If something's important enough, you make the time. That's how it was with Omaha political rockers Desaparecidos. The band is led by Conor Oberst (Bright Eyes) and Denver Dalley (Statistics), who like most of the other members took time off their main projects to spread the group's message again a decade later.
"We got together for this conference on equality that Conor kind of spearheaded, and he's like, 'This is kind of the perfect thing for the band because of the messages in the band,'" explains keyboardist Ian McElroy, who is also Oberst's first cousin.
After reuniting in Omaha for 2010's Concert for Equality, the spirit of the project bubbled back to the surface two years later with a full-fledged tour.
"We all have our own projects and different things, but these are messages that we feel need to get out," McElroy says. "It's above the whole five egos or five different people."
In 2013 they released two new singles and then announced early this year that they'd signed to Epitaph Records for their second album, Payola.
"We write very fast as a band, so it doesn't take long," McElroy says. "We've pretty much all known each other for 20 years. The communication has always been there because we're like brothers."
Payola's a 14-track love letter to an idealized America. It ranges from smart, hard-charging anthems like "Radicalized," "The Left Is Right," "Slacktivist" and "Anonymous" to biting takes on America's corporate/political moral decay like "MariKKKopa," "Golden Parachutes" and "Backsell," which laments the mass commodification of culture.
However, their most harrowing track is the keyboard-driven "Von Maur Massacre." It's based on the 2007 mass shooting by a 19-year-old who took his stepfather's semi-automatic rifle to Omaha's Westroads Mall and killed eight. It paints the picture of a malcontent who's angry at the world and locked up in his room, savoring a blazing end: "Even dead and gone I'll live forever/They will know my name."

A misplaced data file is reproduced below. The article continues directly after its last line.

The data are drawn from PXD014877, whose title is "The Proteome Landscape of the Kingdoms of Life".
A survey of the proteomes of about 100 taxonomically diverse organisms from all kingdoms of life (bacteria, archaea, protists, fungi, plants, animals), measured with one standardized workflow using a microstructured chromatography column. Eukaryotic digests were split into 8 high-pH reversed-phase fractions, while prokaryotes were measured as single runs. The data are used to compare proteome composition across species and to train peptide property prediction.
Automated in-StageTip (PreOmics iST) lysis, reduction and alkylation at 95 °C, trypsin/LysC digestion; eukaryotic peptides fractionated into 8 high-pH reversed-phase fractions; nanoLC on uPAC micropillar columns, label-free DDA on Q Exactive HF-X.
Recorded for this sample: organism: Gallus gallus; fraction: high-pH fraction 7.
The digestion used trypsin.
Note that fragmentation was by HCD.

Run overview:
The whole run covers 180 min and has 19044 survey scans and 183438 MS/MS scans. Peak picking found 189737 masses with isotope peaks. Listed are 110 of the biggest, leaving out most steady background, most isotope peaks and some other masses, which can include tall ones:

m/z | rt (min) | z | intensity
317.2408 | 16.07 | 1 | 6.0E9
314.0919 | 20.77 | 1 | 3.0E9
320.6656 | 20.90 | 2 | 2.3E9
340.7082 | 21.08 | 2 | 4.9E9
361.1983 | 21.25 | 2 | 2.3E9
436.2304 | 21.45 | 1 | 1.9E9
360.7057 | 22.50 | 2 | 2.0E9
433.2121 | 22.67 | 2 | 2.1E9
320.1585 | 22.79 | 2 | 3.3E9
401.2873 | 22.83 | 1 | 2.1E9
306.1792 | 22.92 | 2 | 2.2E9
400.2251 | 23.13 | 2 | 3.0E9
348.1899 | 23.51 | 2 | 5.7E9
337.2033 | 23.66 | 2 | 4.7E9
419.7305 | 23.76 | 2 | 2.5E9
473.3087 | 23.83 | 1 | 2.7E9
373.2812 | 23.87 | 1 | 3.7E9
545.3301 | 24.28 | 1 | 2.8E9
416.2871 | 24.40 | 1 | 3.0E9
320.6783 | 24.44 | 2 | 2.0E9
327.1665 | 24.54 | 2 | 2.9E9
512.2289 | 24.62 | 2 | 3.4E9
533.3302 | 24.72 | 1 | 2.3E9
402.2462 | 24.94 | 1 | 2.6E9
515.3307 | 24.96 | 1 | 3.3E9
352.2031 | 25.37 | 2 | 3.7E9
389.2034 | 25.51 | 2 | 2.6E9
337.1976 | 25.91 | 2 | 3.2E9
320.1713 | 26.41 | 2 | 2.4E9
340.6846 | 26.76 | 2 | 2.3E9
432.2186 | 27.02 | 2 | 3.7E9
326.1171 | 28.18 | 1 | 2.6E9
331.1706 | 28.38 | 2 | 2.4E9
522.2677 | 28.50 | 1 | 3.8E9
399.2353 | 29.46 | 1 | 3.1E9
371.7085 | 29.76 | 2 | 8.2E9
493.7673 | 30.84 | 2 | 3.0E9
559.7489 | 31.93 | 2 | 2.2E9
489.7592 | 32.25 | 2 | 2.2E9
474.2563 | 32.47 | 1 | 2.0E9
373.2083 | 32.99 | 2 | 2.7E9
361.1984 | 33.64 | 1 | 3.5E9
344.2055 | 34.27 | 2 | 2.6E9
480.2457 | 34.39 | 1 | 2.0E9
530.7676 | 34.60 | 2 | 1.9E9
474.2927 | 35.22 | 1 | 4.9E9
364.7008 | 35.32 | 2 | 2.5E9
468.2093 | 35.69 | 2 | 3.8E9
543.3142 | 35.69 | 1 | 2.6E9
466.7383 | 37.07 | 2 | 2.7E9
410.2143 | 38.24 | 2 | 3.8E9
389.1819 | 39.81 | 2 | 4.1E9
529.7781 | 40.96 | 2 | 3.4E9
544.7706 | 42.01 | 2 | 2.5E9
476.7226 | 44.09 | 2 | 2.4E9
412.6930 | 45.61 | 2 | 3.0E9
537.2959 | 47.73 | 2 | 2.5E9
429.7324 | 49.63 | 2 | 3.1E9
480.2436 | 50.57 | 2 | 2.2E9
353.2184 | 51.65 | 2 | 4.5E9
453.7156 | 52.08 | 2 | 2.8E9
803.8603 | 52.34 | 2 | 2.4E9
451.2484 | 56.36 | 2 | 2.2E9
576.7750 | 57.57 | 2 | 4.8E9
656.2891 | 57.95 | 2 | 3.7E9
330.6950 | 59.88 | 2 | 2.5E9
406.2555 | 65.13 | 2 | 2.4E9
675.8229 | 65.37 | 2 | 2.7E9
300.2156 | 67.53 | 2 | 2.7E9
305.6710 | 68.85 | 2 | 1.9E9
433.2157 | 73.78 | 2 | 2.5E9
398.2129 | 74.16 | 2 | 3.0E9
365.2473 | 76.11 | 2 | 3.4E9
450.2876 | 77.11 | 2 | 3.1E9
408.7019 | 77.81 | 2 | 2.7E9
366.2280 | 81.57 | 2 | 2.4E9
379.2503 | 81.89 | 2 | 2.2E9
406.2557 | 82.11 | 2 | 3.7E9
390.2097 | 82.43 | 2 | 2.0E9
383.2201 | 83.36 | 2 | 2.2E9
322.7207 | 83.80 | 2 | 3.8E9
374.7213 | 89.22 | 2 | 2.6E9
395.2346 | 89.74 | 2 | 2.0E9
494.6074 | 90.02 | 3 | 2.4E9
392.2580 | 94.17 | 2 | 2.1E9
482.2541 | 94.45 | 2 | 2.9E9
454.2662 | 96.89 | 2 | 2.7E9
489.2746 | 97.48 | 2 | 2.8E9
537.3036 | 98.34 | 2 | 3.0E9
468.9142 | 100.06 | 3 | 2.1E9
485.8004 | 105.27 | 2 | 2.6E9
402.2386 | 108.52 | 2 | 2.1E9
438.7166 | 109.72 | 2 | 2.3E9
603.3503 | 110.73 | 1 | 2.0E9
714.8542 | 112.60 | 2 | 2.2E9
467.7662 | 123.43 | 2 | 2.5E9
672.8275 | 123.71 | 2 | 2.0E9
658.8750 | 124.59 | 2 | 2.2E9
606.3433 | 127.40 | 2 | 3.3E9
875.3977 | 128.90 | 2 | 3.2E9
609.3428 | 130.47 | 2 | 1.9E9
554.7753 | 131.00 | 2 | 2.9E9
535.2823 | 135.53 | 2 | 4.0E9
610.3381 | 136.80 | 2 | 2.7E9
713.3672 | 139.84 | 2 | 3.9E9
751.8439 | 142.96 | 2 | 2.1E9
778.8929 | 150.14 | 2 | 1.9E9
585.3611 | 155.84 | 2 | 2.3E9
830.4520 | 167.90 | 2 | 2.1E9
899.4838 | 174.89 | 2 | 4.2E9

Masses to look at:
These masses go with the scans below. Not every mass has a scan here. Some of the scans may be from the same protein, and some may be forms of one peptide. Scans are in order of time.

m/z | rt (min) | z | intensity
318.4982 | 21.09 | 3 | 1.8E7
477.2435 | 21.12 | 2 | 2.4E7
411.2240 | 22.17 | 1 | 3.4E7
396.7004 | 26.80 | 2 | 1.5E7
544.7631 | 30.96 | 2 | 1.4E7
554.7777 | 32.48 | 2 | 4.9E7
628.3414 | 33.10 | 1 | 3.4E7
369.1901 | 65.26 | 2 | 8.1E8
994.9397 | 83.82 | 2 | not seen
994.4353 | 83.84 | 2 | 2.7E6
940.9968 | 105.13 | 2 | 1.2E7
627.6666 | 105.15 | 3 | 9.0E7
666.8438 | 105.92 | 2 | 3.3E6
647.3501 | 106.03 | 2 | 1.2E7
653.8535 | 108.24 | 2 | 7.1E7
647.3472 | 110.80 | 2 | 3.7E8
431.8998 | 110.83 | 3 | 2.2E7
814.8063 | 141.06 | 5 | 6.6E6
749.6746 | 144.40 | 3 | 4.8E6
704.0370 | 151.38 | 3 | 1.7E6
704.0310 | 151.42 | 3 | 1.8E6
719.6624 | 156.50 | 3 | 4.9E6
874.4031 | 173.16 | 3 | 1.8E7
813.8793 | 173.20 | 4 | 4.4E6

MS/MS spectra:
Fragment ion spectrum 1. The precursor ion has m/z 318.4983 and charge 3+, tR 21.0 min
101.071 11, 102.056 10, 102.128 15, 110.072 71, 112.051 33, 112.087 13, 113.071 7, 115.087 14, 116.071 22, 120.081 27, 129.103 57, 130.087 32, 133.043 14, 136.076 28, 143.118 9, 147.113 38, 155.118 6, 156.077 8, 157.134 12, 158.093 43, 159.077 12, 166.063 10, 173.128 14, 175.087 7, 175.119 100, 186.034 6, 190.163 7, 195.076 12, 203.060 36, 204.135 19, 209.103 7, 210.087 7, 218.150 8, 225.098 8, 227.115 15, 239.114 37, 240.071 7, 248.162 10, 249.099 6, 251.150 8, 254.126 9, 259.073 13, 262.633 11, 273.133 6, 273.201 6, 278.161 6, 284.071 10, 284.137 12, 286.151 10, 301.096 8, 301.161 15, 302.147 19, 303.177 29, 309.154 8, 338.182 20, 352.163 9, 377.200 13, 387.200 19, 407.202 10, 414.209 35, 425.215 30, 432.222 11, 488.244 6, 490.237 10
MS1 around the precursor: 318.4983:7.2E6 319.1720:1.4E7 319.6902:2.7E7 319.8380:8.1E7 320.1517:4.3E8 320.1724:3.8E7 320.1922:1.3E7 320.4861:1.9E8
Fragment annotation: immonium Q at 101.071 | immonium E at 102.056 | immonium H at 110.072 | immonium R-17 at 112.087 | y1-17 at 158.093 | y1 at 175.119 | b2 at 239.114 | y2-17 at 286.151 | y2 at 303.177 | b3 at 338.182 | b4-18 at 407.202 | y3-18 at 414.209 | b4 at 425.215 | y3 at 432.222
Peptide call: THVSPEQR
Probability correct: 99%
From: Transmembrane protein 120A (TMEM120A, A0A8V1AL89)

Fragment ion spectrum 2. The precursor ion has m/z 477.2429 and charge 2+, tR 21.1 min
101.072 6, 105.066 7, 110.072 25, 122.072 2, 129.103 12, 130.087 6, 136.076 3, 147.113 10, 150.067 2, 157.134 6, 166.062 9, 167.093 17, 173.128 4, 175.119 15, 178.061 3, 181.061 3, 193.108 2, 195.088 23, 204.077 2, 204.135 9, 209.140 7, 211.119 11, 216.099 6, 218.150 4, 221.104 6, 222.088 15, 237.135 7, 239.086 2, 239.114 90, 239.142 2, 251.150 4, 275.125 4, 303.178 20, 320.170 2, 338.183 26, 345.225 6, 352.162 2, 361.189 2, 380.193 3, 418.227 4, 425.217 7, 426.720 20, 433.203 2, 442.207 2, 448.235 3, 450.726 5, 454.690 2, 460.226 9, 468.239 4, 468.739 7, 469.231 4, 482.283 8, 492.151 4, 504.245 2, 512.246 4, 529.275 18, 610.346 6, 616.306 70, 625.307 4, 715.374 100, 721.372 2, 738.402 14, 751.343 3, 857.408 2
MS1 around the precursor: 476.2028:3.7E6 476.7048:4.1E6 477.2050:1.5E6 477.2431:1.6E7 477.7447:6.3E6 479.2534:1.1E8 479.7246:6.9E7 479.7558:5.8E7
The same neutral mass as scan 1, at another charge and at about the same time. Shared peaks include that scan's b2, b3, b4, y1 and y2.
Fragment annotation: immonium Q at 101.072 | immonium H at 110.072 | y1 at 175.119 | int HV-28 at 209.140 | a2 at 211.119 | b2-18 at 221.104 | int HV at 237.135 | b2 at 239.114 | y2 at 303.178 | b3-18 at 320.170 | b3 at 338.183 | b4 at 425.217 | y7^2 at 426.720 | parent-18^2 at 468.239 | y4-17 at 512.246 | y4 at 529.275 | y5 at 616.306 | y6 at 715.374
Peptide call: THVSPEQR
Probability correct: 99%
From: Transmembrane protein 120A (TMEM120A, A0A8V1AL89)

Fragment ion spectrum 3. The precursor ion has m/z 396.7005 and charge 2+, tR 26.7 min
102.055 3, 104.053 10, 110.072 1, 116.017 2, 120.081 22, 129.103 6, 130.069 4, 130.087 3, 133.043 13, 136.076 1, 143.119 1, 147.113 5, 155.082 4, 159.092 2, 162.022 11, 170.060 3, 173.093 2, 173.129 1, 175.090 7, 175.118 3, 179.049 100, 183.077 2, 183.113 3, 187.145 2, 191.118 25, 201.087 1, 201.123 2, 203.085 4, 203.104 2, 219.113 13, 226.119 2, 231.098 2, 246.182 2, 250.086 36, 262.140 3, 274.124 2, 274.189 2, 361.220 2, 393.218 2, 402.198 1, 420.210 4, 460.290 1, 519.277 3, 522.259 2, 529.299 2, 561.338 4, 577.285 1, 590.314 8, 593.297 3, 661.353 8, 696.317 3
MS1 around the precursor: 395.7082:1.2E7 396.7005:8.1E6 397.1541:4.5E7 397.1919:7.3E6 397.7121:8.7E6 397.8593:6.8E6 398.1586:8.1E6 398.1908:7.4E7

"That one particularly was emotional for a few of us. The guitar tech's brother got shot [but survived]," McElroy says. "These people kill all these people, it's so sad. And it's almost like they become the hero because it's all name recognition and 'Google this.' It's just so backwards.
"That one had the longest discussion about the lyrics," he says. "Because of that idea that there are so many video games and that's kind of how kids see the world, through screens more than actually living."
It's more than a dozen years since Desaparecidos' 2002 debut, Read Music/Speak Spanish, and McElroy considers himself fortunate to be out with his brothers again. He's relishing it because he has no idea if or when they'll record or even tour together again, if ever.
"We keep it like that because other people have things going on and I think it's better for us to keep it fresh and about what we are doing right now," he says. "OK, boom: We're going on stage or we have two weeks off – whatever it is, you own it, and keep that at the forefront instead of building out a year."
He knows he's lucky to have music-loving friends like these, but that's just how it is in Omaha.
"Music is such an all-encompassing thing, and by its nature, it kind of breeds community," McElroy says. "It wasn't really about genre. It was just, these are the people doing the stuff we're interested in. Growing up here, everyone knows everyone. So your brother is into hardcore and maybe you're not, but there's not a lot of stuff to do."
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